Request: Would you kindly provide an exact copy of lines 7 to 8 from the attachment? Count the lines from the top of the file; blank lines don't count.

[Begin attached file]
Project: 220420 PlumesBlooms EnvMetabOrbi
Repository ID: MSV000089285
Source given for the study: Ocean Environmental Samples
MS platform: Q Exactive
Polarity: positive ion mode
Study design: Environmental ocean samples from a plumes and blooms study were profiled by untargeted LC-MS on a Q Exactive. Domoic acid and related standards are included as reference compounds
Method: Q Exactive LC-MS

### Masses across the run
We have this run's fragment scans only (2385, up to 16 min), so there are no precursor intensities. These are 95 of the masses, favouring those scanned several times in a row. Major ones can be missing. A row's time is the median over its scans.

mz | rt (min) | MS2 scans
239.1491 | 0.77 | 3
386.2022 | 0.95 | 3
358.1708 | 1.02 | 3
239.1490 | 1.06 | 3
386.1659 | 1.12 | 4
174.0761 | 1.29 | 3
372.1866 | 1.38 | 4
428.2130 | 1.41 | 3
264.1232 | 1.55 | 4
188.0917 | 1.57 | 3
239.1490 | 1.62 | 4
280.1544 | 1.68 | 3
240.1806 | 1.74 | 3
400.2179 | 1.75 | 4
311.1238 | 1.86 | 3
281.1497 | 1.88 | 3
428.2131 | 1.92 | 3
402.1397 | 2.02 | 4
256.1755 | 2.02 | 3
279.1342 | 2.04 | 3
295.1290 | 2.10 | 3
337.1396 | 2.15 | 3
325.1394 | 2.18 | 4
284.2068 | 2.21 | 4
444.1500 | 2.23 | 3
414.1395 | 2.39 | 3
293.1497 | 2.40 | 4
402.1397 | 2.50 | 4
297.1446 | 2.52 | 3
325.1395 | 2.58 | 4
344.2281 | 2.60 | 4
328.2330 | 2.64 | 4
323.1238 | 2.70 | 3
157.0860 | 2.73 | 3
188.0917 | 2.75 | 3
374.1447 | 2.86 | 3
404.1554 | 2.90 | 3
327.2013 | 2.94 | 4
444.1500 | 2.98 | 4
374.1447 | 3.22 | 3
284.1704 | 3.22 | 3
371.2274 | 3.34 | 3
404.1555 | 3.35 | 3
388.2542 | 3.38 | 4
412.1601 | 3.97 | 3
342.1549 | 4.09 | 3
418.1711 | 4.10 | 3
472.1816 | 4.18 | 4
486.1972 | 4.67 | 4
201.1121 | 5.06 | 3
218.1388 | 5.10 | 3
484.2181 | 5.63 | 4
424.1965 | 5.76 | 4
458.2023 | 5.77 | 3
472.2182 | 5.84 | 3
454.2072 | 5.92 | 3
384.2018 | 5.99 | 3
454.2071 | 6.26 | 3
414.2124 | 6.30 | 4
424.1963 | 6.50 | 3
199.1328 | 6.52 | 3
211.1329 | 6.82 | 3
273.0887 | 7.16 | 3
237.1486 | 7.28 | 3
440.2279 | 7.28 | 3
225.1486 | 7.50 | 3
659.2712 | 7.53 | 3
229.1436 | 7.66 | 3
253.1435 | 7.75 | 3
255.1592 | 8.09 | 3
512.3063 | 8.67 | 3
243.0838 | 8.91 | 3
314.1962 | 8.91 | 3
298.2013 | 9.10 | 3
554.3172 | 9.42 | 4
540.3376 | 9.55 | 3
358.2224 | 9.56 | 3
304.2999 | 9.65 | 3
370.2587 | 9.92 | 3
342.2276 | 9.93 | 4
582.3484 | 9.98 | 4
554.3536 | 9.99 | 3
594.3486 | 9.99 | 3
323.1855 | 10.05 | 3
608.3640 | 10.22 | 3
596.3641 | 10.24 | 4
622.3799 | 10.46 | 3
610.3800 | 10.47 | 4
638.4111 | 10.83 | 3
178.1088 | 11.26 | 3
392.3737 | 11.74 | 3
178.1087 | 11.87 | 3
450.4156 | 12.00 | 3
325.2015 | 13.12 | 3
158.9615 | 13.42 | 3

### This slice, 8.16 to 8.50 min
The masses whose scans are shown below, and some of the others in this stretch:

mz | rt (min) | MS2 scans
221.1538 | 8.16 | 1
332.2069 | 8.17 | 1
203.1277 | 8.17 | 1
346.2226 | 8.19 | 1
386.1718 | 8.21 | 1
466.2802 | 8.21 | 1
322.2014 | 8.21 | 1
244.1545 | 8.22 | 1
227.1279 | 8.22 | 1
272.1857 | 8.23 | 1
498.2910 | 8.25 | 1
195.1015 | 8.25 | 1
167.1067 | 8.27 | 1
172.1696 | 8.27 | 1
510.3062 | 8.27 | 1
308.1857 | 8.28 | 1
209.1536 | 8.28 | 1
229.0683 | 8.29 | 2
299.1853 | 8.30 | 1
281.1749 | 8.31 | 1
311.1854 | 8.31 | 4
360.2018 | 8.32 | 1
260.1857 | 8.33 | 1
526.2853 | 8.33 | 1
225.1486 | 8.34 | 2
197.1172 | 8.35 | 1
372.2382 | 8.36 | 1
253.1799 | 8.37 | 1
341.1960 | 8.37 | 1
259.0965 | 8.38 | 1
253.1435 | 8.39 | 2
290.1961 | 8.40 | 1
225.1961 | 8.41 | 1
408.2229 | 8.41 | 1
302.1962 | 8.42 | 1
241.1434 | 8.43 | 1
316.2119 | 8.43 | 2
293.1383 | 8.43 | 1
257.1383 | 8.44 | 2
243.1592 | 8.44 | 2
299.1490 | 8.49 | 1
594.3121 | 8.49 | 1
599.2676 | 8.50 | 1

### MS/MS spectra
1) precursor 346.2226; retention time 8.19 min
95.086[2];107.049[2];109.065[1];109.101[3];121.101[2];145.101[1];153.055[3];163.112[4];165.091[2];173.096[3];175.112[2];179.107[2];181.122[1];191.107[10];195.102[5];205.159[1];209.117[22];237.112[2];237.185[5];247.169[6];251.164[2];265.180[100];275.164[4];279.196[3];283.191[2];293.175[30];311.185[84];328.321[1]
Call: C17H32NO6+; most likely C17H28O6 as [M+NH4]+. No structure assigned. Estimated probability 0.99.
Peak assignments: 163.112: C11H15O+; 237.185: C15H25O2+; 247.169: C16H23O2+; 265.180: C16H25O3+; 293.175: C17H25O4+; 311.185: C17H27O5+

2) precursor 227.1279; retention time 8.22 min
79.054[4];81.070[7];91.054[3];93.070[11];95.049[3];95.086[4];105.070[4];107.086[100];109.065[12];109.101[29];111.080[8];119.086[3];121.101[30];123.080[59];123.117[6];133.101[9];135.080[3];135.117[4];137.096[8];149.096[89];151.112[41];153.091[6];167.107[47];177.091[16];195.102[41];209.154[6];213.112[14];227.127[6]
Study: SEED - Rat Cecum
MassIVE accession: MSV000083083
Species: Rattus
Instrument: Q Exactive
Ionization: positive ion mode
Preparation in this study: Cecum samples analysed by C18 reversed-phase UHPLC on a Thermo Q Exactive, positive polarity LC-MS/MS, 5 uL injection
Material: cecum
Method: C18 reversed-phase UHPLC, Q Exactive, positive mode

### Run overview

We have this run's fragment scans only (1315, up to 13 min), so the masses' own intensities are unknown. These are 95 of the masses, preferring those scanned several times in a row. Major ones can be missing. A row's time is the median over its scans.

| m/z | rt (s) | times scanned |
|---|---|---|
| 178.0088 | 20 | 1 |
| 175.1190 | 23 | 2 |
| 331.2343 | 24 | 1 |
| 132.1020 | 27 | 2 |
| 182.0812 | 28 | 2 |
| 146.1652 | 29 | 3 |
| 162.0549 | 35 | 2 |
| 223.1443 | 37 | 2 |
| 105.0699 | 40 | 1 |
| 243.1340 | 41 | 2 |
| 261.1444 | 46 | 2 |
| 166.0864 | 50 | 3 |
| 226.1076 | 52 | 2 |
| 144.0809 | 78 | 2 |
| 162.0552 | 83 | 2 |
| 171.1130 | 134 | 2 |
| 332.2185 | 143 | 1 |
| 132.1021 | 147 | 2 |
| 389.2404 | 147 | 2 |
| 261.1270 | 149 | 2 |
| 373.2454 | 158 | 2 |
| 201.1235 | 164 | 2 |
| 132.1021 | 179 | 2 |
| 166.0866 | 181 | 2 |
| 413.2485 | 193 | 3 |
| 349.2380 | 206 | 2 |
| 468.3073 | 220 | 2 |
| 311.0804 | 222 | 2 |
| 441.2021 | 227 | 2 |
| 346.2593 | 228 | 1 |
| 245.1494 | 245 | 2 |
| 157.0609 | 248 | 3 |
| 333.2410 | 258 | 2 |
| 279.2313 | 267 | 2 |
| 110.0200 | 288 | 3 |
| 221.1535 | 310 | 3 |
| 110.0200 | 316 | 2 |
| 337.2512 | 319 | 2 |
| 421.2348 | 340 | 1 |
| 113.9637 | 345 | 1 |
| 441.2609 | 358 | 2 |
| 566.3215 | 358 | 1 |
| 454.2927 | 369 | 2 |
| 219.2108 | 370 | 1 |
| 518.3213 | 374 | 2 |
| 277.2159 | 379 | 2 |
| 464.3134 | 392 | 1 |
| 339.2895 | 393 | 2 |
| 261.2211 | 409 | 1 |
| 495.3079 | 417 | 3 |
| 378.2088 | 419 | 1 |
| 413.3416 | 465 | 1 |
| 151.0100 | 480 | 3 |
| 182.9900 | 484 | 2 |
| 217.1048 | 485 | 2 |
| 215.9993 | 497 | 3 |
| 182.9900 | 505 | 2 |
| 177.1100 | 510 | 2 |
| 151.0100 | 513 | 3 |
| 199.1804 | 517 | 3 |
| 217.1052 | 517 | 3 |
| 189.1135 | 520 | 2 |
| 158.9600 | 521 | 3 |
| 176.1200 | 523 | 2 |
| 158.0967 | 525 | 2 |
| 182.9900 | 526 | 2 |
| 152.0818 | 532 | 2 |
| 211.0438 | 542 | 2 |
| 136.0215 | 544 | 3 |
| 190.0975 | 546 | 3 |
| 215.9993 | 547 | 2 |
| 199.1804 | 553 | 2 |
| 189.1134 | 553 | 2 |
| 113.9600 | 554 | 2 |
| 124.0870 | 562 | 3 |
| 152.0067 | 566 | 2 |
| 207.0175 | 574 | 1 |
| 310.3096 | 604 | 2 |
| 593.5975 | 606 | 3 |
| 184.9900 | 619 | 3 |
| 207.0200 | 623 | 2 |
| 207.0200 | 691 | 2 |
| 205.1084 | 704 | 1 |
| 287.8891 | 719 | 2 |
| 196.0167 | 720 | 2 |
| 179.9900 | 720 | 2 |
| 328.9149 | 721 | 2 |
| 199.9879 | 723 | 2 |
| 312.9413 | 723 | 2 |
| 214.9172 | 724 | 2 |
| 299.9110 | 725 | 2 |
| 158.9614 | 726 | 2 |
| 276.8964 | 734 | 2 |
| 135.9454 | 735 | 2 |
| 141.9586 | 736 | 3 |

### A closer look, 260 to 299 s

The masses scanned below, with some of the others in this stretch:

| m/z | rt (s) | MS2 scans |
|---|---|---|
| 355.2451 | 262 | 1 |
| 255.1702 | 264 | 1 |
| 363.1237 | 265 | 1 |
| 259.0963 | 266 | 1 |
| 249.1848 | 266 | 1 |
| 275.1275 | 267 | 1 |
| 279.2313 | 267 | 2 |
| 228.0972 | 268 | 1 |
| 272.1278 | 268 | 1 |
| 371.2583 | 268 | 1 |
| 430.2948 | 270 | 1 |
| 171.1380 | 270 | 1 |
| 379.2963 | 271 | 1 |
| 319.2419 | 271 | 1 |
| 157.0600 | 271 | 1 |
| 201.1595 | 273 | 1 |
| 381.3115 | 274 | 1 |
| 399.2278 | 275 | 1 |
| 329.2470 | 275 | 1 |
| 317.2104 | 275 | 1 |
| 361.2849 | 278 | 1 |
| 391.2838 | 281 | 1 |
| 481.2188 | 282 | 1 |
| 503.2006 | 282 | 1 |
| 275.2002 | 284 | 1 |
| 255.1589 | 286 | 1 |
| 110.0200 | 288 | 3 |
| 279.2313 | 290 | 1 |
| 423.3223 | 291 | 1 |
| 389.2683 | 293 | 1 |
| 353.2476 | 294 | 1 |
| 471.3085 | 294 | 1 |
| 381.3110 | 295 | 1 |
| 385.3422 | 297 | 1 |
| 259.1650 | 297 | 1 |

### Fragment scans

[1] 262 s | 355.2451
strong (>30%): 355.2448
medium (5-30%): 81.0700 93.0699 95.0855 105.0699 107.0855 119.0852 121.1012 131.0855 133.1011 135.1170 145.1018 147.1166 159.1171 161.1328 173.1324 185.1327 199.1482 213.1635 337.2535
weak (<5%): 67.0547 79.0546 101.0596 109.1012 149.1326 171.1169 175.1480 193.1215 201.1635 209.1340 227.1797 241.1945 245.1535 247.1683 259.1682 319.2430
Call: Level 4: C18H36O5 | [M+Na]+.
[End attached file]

Method: Q Exactive LC-MS

### Masses across the run